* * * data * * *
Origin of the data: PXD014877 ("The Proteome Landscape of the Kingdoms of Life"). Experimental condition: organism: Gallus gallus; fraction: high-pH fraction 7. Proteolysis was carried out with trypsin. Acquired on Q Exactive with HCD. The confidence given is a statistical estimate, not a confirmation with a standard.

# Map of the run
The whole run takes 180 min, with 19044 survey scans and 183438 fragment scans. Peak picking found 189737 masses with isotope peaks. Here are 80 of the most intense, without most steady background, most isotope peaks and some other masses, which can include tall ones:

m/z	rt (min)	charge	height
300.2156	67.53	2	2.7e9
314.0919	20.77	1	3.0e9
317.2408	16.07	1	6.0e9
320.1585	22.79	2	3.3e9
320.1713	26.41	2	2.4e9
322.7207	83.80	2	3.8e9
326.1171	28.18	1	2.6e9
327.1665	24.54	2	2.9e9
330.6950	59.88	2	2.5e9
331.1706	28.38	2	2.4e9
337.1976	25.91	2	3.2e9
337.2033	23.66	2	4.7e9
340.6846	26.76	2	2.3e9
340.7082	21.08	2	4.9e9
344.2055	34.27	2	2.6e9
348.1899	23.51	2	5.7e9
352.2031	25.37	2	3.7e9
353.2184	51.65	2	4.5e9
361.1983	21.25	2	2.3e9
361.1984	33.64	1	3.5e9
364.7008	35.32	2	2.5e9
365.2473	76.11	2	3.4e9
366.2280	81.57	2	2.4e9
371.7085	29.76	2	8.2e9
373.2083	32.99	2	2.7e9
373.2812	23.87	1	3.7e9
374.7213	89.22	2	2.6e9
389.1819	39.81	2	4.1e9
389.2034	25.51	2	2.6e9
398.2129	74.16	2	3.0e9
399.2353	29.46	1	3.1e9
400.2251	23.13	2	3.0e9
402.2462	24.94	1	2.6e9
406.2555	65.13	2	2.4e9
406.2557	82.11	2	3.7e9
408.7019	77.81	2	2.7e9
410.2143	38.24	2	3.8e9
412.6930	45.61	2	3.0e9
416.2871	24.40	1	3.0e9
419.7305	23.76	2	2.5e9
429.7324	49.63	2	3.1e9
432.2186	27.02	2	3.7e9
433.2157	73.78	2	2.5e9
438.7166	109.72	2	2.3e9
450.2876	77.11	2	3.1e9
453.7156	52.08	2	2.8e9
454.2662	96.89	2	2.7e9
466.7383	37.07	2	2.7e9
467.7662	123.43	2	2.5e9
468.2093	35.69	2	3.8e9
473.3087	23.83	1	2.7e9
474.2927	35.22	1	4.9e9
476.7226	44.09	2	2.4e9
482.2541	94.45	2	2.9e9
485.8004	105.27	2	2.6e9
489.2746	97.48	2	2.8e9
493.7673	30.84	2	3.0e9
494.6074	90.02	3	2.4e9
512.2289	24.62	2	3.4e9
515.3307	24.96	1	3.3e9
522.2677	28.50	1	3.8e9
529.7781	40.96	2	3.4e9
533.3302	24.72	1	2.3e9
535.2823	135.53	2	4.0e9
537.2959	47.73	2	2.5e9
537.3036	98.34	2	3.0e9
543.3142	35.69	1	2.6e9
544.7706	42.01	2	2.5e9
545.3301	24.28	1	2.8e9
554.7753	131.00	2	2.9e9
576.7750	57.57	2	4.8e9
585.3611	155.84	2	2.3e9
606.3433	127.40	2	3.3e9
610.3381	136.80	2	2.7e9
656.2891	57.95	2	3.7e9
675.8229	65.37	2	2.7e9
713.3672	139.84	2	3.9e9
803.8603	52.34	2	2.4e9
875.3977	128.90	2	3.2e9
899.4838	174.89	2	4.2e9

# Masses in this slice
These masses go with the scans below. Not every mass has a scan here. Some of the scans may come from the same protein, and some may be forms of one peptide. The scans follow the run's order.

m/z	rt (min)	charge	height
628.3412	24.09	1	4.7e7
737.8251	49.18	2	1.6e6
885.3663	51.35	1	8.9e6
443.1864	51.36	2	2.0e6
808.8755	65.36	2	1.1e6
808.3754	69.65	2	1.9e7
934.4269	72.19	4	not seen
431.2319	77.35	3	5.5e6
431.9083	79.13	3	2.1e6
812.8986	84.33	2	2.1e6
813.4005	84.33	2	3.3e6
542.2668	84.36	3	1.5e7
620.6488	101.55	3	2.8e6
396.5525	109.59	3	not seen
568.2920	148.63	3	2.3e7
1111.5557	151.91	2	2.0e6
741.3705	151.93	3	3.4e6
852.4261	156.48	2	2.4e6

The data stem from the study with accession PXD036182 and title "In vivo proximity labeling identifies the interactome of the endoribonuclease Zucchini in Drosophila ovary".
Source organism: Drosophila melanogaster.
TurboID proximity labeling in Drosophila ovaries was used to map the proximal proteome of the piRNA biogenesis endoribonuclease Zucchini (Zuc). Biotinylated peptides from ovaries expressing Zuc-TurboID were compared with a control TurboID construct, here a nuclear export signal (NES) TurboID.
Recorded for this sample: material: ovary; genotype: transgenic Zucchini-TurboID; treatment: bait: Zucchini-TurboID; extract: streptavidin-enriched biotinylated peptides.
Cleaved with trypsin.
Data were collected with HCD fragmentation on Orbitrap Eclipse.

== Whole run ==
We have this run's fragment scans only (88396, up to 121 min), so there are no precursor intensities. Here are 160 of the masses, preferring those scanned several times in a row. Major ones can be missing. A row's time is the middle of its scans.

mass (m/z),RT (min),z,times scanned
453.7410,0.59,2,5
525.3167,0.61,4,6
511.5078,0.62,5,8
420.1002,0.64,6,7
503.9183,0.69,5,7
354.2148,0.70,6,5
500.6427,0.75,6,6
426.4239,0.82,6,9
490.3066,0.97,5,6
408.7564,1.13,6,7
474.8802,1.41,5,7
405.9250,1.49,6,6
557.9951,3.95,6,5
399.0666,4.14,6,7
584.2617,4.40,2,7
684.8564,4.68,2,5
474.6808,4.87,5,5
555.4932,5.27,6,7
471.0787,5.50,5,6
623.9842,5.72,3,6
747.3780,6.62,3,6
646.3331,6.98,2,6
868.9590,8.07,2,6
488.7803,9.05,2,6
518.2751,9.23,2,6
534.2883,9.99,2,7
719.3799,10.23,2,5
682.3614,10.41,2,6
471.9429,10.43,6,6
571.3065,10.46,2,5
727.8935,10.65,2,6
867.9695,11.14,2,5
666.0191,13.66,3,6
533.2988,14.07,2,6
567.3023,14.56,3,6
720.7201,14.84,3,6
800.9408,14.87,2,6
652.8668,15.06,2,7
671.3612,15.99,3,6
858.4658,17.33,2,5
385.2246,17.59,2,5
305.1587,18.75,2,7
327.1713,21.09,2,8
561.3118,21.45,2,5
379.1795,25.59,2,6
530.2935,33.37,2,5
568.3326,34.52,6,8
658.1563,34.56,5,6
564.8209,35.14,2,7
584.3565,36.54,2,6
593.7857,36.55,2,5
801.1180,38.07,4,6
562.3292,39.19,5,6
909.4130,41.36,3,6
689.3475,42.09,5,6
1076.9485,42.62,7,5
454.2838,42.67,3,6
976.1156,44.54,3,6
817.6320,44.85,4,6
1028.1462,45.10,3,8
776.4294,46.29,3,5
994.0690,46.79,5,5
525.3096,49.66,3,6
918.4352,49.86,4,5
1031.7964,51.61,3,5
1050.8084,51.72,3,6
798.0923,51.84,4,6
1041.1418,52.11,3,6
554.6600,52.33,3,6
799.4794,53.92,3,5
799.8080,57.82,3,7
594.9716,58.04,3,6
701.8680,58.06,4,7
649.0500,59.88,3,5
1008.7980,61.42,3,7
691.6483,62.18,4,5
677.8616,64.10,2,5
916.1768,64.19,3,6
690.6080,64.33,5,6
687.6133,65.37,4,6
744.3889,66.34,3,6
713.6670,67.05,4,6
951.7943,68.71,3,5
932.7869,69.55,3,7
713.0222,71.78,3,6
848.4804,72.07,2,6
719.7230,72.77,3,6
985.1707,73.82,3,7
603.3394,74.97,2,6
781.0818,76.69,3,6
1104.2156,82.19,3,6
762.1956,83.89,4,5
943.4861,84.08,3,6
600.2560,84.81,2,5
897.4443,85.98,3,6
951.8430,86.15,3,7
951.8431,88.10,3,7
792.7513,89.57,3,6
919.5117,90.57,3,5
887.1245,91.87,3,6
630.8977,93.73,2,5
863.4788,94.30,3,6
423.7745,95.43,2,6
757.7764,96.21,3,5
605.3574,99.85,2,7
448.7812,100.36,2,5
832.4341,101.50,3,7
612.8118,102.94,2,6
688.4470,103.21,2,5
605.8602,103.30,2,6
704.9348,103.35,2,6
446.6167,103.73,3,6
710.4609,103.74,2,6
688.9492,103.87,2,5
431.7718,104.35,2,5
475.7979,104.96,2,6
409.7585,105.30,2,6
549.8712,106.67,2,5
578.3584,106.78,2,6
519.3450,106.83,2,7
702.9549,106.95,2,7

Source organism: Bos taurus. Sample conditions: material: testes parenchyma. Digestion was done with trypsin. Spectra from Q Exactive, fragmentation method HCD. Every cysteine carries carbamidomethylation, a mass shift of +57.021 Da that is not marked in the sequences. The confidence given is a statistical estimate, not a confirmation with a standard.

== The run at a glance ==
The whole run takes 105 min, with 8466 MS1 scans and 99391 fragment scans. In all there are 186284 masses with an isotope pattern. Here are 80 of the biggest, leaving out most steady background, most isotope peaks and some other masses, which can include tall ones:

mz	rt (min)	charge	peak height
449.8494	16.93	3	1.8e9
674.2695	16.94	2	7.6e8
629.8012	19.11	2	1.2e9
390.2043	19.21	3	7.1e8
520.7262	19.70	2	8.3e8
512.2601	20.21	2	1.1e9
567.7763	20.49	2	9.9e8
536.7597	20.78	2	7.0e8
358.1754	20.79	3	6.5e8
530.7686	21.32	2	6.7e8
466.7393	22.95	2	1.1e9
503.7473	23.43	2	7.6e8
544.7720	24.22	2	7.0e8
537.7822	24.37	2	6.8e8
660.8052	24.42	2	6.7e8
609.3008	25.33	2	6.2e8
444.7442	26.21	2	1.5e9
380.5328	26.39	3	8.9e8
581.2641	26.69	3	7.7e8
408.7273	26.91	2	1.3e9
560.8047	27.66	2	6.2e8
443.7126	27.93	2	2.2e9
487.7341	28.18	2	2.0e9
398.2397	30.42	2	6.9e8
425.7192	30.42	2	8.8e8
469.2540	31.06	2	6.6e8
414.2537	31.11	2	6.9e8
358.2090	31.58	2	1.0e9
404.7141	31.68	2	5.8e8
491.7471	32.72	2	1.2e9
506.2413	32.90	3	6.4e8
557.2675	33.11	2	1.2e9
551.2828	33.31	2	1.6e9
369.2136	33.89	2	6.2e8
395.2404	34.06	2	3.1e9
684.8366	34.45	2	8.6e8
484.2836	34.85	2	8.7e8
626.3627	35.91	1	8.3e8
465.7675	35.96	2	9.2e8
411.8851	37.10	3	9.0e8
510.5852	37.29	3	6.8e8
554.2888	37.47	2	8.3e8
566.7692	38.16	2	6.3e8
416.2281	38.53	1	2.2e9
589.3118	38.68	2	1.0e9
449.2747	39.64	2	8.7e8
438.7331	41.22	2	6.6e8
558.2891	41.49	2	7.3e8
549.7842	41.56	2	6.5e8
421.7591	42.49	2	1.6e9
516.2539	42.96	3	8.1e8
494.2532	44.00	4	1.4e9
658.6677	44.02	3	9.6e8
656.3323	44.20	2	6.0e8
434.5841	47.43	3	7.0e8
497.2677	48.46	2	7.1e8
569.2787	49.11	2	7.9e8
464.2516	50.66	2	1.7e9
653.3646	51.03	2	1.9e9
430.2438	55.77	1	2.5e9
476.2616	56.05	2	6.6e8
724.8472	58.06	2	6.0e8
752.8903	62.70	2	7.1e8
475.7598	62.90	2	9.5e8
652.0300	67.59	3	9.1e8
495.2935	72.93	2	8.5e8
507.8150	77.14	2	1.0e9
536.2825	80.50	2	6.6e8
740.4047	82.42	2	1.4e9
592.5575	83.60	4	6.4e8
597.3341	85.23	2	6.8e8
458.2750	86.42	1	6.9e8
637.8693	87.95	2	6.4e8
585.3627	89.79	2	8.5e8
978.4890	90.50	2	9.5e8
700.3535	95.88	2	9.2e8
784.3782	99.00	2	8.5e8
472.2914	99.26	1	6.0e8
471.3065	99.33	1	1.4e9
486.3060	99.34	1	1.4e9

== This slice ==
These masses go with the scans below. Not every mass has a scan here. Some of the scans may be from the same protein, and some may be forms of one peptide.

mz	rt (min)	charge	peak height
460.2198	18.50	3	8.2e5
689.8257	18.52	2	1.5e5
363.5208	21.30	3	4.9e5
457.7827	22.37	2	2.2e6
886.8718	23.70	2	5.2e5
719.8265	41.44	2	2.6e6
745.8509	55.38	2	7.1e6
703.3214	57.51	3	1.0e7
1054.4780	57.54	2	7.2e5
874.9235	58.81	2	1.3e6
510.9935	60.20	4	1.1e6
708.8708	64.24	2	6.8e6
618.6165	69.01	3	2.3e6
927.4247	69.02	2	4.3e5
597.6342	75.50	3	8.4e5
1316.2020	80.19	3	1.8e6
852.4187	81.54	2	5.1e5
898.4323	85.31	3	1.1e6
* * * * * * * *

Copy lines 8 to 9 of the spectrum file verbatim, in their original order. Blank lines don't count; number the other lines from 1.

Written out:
320.1585	22.79	2	3.3e9
320.1713	26.41	2	2.4e9